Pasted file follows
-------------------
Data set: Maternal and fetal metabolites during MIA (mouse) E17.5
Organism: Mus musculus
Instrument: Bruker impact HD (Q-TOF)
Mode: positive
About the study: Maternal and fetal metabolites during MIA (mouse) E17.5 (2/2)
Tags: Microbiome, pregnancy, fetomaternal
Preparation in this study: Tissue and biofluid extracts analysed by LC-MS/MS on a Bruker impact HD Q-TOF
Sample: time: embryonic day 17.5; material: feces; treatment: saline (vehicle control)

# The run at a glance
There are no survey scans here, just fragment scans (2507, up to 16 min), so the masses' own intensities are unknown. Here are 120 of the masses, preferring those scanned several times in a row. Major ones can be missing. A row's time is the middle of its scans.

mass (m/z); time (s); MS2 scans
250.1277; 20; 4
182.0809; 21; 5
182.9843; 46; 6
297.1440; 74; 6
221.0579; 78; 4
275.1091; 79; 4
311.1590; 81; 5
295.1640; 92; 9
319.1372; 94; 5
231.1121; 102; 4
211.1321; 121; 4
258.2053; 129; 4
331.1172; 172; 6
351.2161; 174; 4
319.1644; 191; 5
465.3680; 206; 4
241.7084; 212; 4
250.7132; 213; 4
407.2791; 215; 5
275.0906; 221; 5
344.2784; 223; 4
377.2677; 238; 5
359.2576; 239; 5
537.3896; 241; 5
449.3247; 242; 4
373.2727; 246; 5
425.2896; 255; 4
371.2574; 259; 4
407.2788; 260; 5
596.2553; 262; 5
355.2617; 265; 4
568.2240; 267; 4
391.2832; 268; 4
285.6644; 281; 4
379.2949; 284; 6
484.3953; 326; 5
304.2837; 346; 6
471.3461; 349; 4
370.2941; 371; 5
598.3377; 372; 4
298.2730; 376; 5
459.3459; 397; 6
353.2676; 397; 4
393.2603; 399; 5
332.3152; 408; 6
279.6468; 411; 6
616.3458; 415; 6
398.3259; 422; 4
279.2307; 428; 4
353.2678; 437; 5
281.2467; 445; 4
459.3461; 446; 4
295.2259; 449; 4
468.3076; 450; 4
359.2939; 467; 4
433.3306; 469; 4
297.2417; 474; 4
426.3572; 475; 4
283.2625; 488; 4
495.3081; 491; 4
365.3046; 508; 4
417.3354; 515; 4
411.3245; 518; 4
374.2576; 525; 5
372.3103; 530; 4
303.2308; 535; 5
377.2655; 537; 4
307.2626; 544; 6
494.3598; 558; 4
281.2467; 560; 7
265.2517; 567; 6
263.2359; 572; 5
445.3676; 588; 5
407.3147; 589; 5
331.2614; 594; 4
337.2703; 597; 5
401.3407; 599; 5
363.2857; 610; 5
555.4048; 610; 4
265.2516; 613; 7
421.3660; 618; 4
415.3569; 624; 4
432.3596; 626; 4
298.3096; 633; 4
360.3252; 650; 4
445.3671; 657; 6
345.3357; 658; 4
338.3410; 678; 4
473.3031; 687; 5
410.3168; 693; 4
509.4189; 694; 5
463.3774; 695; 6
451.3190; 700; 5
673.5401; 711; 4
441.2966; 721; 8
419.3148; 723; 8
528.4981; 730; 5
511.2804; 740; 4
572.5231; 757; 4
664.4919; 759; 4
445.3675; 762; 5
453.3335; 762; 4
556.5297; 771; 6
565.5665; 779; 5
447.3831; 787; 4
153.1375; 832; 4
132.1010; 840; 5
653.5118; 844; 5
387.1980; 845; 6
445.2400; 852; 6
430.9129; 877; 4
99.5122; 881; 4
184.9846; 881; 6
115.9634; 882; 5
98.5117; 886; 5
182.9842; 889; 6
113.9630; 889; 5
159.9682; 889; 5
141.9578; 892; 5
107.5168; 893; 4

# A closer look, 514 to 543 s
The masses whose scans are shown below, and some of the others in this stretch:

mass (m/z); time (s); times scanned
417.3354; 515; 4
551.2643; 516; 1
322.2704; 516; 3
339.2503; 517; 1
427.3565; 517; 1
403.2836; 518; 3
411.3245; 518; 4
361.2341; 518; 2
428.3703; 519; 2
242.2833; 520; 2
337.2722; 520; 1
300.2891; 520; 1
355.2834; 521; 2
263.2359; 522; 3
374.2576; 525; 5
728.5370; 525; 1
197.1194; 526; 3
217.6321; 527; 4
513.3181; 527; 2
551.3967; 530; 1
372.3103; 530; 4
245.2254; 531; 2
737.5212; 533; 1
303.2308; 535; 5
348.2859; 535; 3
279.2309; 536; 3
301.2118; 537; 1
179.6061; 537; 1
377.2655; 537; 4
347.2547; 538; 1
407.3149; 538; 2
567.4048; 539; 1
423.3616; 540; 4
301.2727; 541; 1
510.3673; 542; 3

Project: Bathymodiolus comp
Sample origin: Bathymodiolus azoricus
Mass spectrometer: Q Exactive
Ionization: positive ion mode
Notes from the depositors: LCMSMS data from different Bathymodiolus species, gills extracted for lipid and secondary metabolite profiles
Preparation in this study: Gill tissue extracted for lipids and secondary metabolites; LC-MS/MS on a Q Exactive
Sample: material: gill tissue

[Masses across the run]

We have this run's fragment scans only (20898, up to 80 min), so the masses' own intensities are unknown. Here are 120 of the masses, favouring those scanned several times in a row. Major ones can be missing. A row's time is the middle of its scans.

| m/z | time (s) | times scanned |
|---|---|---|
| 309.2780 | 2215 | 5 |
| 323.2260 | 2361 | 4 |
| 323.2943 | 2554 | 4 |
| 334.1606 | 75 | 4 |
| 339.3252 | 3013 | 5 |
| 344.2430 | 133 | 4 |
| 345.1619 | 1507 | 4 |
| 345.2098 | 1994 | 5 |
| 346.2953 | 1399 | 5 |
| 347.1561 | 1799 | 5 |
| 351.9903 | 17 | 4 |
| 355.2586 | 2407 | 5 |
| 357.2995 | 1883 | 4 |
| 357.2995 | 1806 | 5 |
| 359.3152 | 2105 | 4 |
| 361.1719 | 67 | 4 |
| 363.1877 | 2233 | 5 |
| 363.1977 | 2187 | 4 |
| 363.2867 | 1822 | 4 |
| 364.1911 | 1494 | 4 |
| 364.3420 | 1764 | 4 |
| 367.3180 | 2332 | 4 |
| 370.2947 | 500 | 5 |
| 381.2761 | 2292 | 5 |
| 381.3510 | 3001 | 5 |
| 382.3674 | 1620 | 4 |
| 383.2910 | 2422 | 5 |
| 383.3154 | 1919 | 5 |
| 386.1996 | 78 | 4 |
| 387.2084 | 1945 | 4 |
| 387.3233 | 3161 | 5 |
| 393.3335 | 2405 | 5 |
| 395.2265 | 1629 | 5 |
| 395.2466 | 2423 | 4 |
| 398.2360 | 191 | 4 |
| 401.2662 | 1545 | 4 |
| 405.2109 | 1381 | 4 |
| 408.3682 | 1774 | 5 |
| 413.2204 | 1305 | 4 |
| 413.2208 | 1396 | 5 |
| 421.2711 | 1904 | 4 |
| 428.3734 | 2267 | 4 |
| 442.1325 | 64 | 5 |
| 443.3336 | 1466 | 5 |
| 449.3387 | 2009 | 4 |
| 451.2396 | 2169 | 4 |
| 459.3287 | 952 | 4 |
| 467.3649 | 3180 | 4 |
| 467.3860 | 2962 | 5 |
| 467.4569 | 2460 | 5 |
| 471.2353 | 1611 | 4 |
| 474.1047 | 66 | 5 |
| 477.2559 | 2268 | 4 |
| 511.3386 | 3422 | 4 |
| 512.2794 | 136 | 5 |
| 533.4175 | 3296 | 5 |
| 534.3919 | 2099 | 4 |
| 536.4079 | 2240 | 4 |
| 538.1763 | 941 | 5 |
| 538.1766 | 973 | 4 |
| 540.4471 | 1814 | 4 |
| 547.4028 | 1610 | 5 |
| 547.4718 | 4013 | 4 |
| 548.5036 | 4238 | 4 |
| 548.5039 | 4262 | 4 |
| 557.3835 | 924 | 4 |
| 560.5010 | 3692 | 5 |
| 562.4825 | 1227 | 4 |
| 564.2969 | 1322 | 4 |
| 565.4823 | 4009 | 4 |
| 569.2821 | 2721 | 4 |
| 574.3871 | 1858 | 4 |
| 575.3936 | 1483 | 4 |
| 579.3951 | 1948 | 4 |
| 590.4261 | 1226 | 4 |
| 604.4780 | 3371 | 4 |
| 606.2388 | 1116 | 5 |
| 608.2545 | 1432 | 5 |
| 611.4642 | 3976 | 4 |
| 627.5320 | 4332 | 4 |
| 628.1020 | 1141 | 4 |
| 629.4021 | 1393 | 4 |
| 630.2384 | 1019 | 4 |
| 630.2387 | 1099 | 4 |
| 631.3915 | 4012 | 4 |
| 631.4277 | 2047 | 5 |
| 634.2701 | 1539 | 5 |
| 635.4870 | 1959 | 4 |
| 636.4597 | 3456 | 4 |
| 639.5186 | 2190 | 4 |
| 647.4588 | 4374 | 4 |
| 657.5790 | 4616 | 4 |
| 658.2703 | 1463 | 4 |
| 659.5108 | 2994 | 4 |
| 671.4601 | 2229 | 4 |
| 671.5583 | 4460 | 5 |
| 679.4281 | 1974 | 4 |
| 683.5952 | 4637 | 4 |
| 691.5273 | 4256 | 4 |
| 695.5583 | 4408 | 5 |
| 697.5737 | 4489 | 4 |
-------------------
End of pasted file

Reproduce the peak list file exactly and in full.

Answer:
Data set: Maternal and fetal metabolites during MIA (mouse) E17.5
Organism: Mus musculus
Instrument: Bruker impact HD (Q-TOF)
Mode: positive
About the study: Maternal and fetal metabolites during MIA (mouse) E17.5 (2/2)
Tags: Microbiome, pregnancy, fetomaternal
Preparation in this study: Tissue and biofluid extracts analysed by LC-MS/MS on a Bruker impact HD Q-TOF
Sample: time: embryonic day 17.5; material: feces; treatment: saline (vehicle control)

# The run at a glance
There are no survey scans here, just fragment scans (2507, up to 16 min), so the masses' own intensities are unknown. Here are 120 of the masses, preferring those scanned several times in a row. Major ones can be missing. A row's time is the middle of its scans.

mass (m/z); time (s); MS2 scans
250.1277; 20; 4
182.0809; 21; 5
182.9843; 46; 6
297.1440; 74; 6
221.0579; 78; 4
275.1091; 79; 4
311.1590; 81; 5
295.1640; 92; 9
319.1372; 94; 5
231.1121; 102; 4
211.1321; 121; 4
258.2053; 129; 4
331.1172; 172; 6
351.2161; 174; 4
319.1644; 191; 5
465.3680; 206; 4
241.7084; 212; 4
250.7132; 213; 4
407.2791; 215; 5
275.0906; 221; 5
344.2784; 223; 4
377.2677; 238; 5
359.2576; 239; 5
537.3896; 241; 5
449.3247; 242; 4
373.2727; 246; 5
425.2896; 255; 4
371.2574; 259; 4
407.2788; 260; 5
596.2553; 262; 5
355.2617; 265; 4
568.2240; 267; 4
391.2832; 268; 4
285.6644; 281; 4
379.2949; 284; 6
484.3953; 326; 5
304.2837; 346; 6
471.3461; 349; 4
370.2941; 371; 5
598.3377; 372; 4
298.2730; 376; 5
459.3459; 397; 6
353.2676; 397; 4
393.2603; 399; 5
332.3152; 408; 6
279.6468; 411; 6
616.3458; 415; 6
398.3259; 422; 4
279.2307; 428; 4
353.2678; 437; 5
281.2467; 445; 4
459.3461; 446; 4
295.2259; 449; 4
468.3076; 450; 4
359.2939; 467; 4
433.3306; 469; 4
297.2417; 474; 4
426.3572; 475; 4
283.2625; 488; 4
495.3081; 491; 4
365.3046; 508; 4
417.3354; 515; 4
411.3245; 518; 4
374.2576; 525; 5
372.3103; 530; 4
303.2308; 535; 5
377.2655; 537; 4
307.2626; 544; 6
494.3598; 558; 4
281.2467; 560; 7
265.2517; 567; 6
263.2359; 572; 5
445.3676; 588; 5
407.3147; 589; 5
331.2614; 594; 4
337.2703; 597; 5
401.3407; 599; 5
363.2857; 610; 5
555.4048; 610; 4
265.2516; 613; 7
421.3660; 618; 4
415.3569; 624; 4
432.3596; 626; 4
298.3096; 633; 4
360.3252; 650; 4
445.3671; 657; 6
345.3357; 658; 4
338.3410; 678; 4
473.3031; 687; 5
410.3168; 693; 4
509.4189; 694; 5
463.3774; 695; 6
451.3190; 700; 5
673.5401; 711; 4
441.2966; 721; 8
419.3148; 723; 8
528.4981; 730; 5
511.2804; 740; 4
572.5231; 757; 4
664.4919; 759; 4
445.3675; 762; 5
453.3335; 762; 4
556.5297; 771; 6
565.5665; 779; 5
447.3831; 787; 4
153.1375; 832; 4
132.1010; 840; 5
653.5118; 844; 5
387.1980; 845; 6
445.2400; 852; 6
430.9129; 877; 4
99.5122; 881; 4
184.9846; 881; 6
115.9634; 882; 5
98.5117; 886; 5
182.9842; 889; 6
113.9630; 889; 5
159.9682; 889; 5
141.9578; 892; 5
107.5168; 893; 4

# A closer look, 514 to 543 s
The masses whose scans are shown below, and some of the others in this stretch:

mass (m/z); time (s); times scanned
417.3354; 515; 4
551.2643; 516; 1
322.2704; 516; 3
339.2503; 517; 1
427.3565; 517; 1
403.2836; 518; 3
411.3245; 518; 4
361.2341; 518; 2
428.3703; 519; 2
242.2833; 520; 2
337.2722; 520; 1
300.2891; 520; 1
355.2834; 521; 2
263.2359; 522; 3
374.2576; 525; 5
728.5370; 525; 1
197.1194; 526; 3
217.6321; 527; 4
513.3181; 527; 2
551.3967; 530; 1
372.3103; 530; 4
245.2254; 531; 2
737.5212; 533; 1
303.2308; 535; 5
348.2859; 535; 3
279.2309; 536; 3
301.2118; 537; 1
179.6061; 537; 1
377.2655; 537; 4
347.2547; 538; 1
407.3149; 538; 2
567.4048; 539; 1
423.3616; 540; 4
301.2727; 541; 1
510.3673; 542; 3

Project: Bathymodiolus comp
Sample origin: Bathymodiolus azoricus
Mass spectrometer: Q Exactive
Ionization: positive ion mode
Notes from the depositors: LCMSMS data from different Bathymodiolus species, gills extracted for lipid and secondary metabolite profiles
Preparation in this study: Gill tissue extracted for lipids and secondary metabolites; LC-MS/MS on a Q Exactive
Sample: material: gill tissue

[Masses across the run]

We have this run's fragment scans only (20898, up to 80 min), so the masses' own intensities are unknown. Here are 120 of the masses, favouring those scanned several times in a row. Major ones can be missing. A row's time is the middle of its scans.

| m/z | time (s) | times scanned |
|---|---|---|
| 309.2780 | 2215 | 5 |
| 323.2260 | 2361 | 4 |
| 323.2943 | 2554 | 4 |
| 334.1606 | 75 | 4 |
| 339.3252 | 3013 | 5 |
| 344.2430 | 133 | 4 |
| 345.1619 | 1507 | 4 |
| 345.2098 | 1994 | 5 |
| 346.2953 | 1399 | 5 |
| 347.1561 | 1799 | 5 |
| 351.9903 | 17 | 4 |
| 355.2586 | 2407 | 5 |
| 357.2995 | 1883 | 4 |
| 357.2995 | 1806 | 5 |
| 359.3152 | 2105 | 4 |
| 361.1719 | 67 | 4 |
| 363.1877 | 2233 | 5 |
| 363.1977 | 2187 | 4 |
| 363.2867 | 1822 | 4 |
| 364.1911 | 1494 | 4 |
| 364.3420 | 1764 | 4 |
| 367.3180 | 2332 | 4 |
| 370.2947 | 500 | 5 |
| 381.2761 | 2292 | 5 |
| 381.3510 | 3001 | 5 |
| 382.3674 | 1620 | 4 |
| 383.2910 | 2422 | 5 |
| 383.3154 | 1919 | 5 |
| 386.1996 | 78 | 4 |
| 387.2084 | 1945 | 4 |
| 387.3233 | 3161 | 5 |
| 393.3335 | 2405 | 5 |
| 395.2265 | 1629 | 5 |
| 395.2466 | 2423 | 4 |
| 398.2360 | 191 | 4 |
| 401.2662 | 1545 | 4 |
| 405.2109 | 1381 | 4 |
| 408.3682 | 1774 | 5 |
| 413.2204 | 1305 | 4 |
| 413.2208 | 1396 | 5 |
| 421.2711 | 1904 | 4 |
| 428.3734 | 2267 | 4 |
| 442.1325 | 64 | 5 |
| 443.3336 | 1466 | 5 |
| 449.3387 | 2009 | 4 |
| 451.2396 | 2169 | 4 |
| 459.3287 | 952 | 4 |
| 467.3649 | 3180 | 4 |
| 467.3860 | 2962 | 5 |
| 467.4569 | 2460 | 5 |
| 471.2353 | 1611 | 4 |
| 474.1047 | 66 | 5 |
| 477.2559 | 2268 | 4 |
| 511.3386 | 3422 | 4 |
| 512.2794 | 136 | 5 |
| 533.4175 | 3296 | 5 |
| 534.3919 | 2099 | 4 |
| 536.4079 | 2240 | 4 |
| 538.1763 | 941 | 5 |
| 538.1766 | 973 | 4 |
| 540.4471 | 1814 | 4 |
| 547.4028 | 1610 | 5 |
| 547.4718 | 4013 | 4 |
| 548.5036 | 4238 | 4 |
| 548.5039 | 4262 | 4 |
| 557.3835 | 924 | 4 |
| 560.5010 | 3692 | 5 |
| 562.4825 | 1227 | 4 |
| 564.2969 | 1322 | 4 |
| 565.4823 | 4009 | 4 |
| 569.2821 | 2721 | 4 |
| 574.3871 | 1858 | 4 |
| 575.3936 | 1483 | 4 |
| 579.3951 | 1948 | 4 |
| 590.4261 | 1226 | 4 |
| 604.4780 | 3371 | 4 |
| 606.2388 | 1116 | 5 |
| 608.2545 | 1432 | 5 |
| 611.4642 | 3976 | 4 |
| 627.5320 | 4332 | 4 |
| 628.1020 | 1141 | 4 |
| 629.4021 | 1393 | 4 |
| 630.2384 | 1019 | 4 |
| 630.2387 | 1099 | 4 |
| 631.3915 | 4012 | 4 |
| 631.4277 | 2047 | 5 |
| 634.2701 | 1539 | 5 |
| 635.4870 | 1959 | 4 |
| 636.4597 | 3456 | 4 |
| 639.5186 | 2190 | 4 |
| 647.4588 | 4374 | 4 |
| 657.5790 | 4616 | 4 |
| 658.2703 | 1463 | 4 |
| 659.5108 | 2994 | 4 |
| 671.4601 | 2229 | 4 |
| 671.5583 | 4460 | 5 |
| 679.4281 | 1974 | 4 |
| 683.5952 | 4637 | 4 |
| 691.5273 | 4256 | 4 |
| 695.5583 | 4408 | 5 |
| 697.5737 | 4489 | 4 |